In all the blue waters that encircle our planet, there is a place, nestled in the heart of the Asia Pacific, that harbors more than 75 percent of all known coral species. An underwater forest of kaleidoscopic beauty, teeming with fish, marine mammals and vibrant coral reefs. This is The Coral Triangle.
Between the southern tip of Asia and northern Australia, hundreds of miles of coral reef bind six island nations – Indonesia, the Philippines, Malaysia, East Timor, Papua New Guinea and Solomon Islands.
From sea turtles to island families, life here depends upon the reefs for survival:
- The coral reefs of the Coral Triangle are nurseries, feeding grounds and home for nearly 40 percent of the world’s reef fish species. Food for whales, dolphins, manta rays and hordes of other marine mammals.
- The reefs also provide livelihoods to 126 million people and feed millions more. They lure tourism dollars, generate export revenue and buffer coastal communities from the onslaught of tropical storms.
From this treasure trove of life, tiny coral animals drift from reef to reef on ocean currents as far away as Hawaii, infusing reefs along the way with new genetic material. Scientists have traced the origins of today’s Great Barrier Reef to the Coral Triangle. This is the very cradle of Earth’s coral reef diversity.
But the Coral Triangle is in Trouble
Overfishing and highly destructive techniques, such as explosive and cyanide fishing, are depleting fish stocks to levels that may be unable to recover.
Rising water temperatures, sea levels and ocean acidity – effects of climate change – are disturbing coral reef habitats around the world. Scientists estimate that we could lose up to 70 percent of our planet’s coral reefs over the next 50 years.
Despite mounting threats, there is hope. The reefs of the Coral Triangle have survived for millions of years. Some coral species are weathering the effects of climate change surprisingly well, raising hope among scientists that the Coral Triangle harbors secrets that can help boost resilience of coral reefs elsewhere.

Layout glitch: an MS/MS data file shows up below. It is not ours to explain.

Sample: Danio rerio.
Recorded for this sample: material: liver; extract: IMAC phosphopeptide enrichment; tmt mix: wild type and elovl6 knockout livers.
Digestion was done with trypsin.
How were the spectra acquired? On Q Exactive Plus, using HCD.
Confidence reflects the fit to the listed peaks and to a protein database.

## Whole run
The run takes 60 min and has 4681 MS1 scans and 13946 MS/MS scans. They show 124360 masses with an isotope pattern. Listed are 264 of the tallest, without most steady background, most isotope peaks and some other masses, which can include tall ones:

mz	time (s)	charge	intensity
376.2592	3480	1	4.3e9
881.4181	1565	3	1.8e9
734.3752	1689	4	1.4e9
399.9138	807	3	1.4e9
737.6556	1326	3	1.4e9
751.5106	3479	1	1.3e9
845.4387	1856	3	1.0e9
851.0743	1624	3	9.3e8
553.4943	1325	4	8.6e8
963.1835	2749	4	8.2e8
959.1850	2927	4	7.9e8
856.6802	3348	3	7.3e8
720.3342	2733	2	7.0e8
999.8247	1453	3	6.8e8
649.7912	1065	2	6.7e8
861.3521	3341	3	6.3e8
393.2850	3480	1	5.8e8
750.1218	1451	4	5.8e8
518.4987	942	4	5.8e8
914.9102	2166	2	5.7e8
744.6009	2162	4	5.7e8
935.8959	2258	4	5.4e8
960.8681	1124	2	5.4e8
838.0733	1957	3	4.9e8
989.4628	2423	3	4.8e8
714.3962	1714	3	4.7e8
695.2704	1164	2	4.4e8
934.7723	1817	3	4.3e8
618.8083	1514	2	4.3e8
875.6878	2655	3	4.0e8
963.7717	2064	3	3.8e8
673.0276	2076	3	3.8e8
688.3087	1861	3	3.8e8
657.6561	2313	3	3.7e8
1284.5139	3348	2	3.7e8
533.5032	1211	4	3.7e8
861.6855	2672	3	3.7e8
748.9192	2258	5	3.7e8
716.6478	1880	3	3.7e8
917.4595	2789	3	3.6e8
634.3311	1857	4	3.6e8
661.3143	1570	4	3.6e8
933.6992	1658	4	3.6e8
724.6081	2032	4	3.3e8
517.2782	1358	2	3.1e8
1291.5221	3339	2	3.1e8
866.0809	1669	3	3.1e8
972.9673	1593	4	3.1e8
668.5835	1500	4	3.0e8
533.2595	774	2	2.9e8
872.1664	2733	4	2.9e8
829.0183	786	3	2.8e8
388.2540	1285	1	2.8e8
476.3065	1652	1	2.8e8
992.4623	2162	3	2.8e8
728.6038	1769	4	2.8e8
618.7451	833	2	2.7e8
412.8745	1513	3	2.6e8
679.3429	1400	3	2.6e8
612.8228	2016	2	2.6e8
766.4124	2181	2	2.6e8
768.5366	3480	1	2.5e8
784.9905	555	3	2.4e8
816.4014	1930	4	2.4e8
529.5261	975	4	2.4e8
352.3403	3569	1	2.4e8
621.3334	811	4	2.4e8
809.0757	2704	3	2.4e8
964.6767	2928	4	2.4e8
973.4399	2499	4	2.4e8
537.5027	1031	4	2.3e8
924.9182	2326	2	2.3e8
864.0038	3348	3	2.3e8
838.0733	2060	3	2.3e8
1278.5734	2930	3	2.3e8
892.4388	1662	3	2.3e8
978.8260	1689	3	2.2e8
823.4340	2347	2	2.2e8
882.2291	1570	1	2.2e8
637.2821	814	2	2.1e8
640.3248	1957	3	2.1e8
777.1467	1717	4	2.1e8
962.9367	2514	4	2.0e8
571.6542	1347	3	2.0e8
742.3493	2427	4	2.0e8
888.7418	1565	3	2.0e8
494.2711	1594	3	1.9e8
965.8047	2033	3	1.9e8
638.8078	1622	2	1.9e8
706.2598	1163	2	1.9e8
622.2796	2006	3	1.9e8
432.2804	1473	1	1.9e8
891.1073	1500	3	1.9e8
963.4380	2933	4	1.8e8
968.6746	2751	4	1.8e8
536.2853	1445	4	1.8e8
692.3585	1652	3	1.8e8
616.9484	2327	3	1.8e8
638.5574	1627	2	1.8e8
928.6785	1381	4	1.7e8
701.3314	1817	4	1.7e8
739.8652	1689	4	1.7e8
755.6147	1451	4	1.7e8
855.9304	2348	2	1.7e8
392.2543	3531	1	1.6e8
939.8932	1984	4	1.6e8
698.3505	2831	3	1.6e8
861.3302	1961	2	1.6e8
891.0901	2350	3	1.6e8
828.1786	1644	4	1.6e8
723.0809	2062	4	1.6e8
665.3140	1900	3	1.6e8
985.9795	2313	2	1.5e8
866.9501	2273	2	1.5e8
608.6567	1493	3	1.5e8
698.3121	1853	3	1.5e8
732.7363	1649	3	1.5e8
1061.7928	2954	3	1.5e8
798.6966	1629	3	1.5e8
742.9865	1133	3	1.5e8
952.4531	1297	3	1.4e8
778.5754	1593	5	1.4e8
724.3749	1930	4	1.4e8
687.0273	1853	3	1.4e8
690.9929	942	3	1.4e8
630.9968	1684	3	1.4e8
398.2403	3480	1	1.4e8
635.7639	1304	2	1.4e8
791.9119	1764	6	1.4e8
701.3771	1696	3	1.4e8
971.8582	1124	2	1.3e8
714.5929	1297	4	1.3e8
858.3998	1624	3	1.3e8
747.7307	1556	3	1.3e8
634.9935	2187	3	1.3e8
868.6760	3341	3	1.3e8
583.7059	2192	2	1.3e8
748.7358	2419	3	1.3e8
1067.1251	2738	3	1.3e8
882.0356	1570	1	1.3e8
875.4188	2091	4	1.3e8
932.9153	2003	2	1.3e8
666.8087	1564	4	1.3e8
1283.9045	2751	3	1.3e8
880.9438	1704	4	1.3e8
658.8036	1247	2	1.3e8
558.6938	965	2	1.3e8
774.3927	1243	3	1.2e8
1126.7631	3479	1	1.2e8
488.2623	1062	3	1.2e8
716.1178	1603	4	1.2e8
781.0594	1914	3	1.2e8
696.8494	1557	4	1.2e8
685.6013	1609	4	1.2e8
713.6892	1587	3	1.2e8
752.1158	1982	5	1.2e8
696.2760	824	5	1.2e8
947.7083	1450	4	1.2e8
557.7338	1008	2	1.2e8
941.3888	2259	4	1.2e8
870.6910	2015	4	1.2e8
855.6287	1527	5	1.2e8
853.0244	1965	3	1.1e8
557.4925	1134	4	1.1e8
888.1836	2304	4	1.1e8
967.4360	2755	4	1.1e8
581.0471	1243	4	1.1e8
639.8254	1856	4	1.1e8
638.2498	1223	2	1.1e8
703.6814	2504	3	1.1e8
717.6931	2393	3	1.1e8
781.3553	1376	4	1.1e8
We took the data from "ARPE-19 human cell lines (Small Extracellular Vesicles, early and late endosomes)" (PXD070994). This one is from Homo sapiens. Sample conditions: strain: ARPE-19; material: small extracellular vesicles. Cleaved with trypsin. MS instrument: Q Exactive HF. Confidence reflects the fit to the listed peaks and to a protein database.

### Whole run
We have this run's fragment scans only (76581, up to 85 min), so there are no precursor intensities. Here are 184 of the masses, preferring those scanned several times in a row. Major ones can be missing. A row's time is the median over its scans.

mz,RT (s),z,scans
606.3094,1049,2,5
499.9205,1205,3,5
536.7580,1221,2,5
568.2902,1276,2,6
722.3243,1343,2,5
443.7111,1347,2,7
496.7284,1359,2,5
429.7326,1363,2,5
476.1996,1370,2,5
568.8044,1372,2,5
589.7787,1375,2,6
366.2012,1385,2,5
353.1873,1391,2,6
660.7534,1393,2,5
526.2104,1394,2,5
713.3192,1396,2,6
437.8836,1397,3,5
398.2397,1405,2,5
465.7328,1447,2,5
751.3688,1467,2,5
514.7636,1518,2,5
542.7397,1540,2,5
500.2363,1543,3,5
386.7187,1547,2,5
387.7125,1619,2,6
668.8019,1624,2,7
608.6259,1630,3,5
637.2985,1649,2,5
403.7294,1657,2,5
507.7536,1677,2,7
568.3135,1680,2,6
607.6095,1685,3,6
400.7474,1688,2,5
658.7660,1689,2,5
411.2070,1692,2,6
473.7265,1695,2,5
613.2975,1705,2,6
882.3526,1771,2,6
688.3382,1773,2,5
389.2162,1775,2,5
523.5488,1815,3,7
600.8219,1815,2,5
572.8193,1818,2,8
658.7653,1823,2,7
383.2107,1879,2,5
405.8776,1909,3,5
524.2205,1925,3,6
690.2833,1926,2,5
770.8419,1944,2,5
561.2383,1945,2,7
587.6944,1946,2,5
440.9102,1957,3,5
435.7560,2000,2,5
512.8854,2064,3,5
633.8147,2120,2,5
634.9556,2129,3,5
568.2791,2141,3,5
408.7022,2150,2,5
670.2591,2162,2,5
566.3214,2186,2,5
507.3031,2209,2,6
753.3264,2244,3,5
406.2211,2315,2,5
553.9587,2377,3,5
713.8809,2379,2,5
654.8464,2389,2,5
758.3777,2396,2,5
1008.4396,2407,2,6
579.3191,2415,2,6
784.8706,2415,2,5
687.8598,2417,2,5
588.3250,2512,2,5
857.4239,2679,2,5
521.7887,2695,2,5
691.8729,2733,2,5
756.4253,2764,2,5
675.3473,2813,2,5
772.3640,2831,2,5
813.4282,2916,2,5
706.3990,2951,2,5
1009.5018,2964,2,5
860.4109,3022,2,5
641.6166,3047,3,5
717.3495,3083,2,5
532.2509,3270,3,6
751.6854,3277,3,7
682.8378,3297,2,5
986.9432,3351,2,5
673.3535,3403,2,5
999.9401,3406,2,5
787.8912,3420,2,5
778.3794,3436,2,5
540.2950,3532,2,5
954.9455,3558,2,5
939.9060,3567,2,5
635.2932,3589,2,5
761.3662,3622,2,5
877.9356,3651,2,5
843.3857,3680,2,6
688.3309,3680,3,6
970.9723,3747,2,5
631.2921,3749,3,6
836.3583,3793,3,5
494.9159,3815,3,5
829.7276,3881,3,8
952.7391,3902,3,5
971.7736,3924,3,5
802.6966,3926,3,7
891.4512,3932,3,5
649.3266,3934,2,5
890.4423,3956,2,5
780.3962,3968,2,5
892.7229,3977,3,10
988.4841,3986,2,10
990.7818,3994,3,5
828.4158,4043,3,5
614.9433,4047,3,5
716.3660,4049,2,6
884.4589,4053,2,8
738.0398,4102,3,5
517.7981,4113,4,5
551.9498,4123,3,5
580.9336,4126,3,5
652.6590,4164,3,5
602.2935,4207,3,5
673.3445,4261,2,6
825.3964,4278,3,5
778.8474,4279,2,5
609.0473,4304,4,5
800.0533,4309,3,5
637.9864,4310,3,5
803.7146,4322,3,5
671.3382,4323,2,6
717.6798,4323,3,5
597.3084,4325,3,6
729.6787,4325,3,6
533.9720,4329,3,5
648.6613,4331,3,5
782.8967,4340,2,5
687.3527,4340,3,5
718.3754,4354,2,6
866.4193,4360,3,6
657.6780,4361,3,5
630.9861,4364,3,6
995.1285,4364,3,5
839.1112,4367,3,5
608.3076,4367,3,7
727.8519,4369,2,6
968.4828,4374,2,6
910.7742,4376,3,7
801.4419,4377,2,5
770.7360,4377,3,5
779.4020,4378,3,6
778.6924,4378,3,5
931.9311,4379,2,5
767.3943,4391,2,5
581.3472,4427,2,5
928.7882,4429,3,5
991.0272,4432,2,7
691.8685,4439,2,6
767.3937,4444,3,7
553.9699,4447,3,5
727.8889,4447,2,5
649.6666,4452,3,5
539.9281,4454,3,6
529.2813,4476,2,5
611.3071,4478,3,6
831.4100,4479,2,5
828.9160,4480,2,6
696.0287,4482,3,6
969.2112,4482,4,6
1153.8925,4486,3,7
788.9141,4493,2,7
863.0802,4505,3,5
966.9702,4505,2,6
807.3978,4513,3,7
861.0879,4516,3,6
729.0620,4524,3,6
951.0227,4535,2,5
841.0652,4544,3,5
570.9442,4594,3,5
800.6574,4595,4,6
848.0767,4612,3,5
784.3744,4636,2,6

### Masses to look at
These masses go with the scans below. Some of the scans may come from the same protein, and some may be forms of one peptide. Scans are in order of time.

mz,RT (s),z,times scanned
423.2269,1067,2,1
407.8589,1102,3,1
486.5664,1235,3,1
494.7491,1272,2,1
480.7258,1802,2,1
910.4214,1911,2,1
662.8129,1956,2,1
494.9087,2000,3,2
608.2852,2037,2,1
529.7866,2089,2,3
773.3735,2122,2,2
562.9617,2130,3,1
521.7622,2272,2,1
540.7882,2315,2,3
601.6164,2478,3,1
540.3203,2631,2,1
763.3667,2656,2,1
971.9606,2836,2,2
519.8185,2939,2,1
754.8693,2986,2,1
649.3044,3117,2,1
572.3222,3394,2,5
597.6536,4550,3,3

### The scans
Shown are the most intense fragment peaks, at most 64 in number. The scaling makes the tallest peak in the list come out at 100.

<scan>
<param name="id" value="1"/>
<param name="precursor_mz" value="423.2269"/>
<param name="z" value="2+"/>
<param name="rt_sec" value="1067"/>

The greatest source of hope in the Coral Triangle is the people, who depend upon it so heavily. The region’s citizens are realizing what’s at stake and looking for solutions.
The Nature Conservancy is Helping
The Nature Conservancy has been working to protect this irreplaceable world wonder for more than 15 years.
Our key strategy: accelerate the development and effective management of Marine Protected Areas that are resilient in the face of climate change, places that are so ecologically important that they are set aside from intensive human use.
Our experts believe this is the best way to protect biodiversity and marine-based livelihoods, including fishing and sustainable tourism.
We also share our data and expertise with local governments and fishers to educate and motivate them to create policies that encourage sustainable use of marine resources outside the officially protected areas.
With science as a guide, it is possible to achieve a balance between short term income needs and the long term preservation of fisheries.
Our growing list of high priority areas in the Coral Triangle includes:
- Wakatobi National Park
- The Raja Ampat Islands
- The Derawan Islands
- Kimbe Bay and the Bismarck Sea
- Solomon Islands
In each of these places and beyond, we have forged strong partnerships with communities, industries and decision-makers. We have amassed a wealth of rigorous research. We are attracting much-needed funding, helping people carve out sustainable livelihoods, and raising awareness and national pride through outreach. And we are getting results.
But we must do more. Only 2.6 percent of the Coral Triangle’s reefs are currently protected. The Conservancy aims to protect five times that amount in the next decade.
Find out how by diving deeper.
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See a spectacular underwater photo slideshow of the Coral Triangle shot by photographer Jeff Yonover.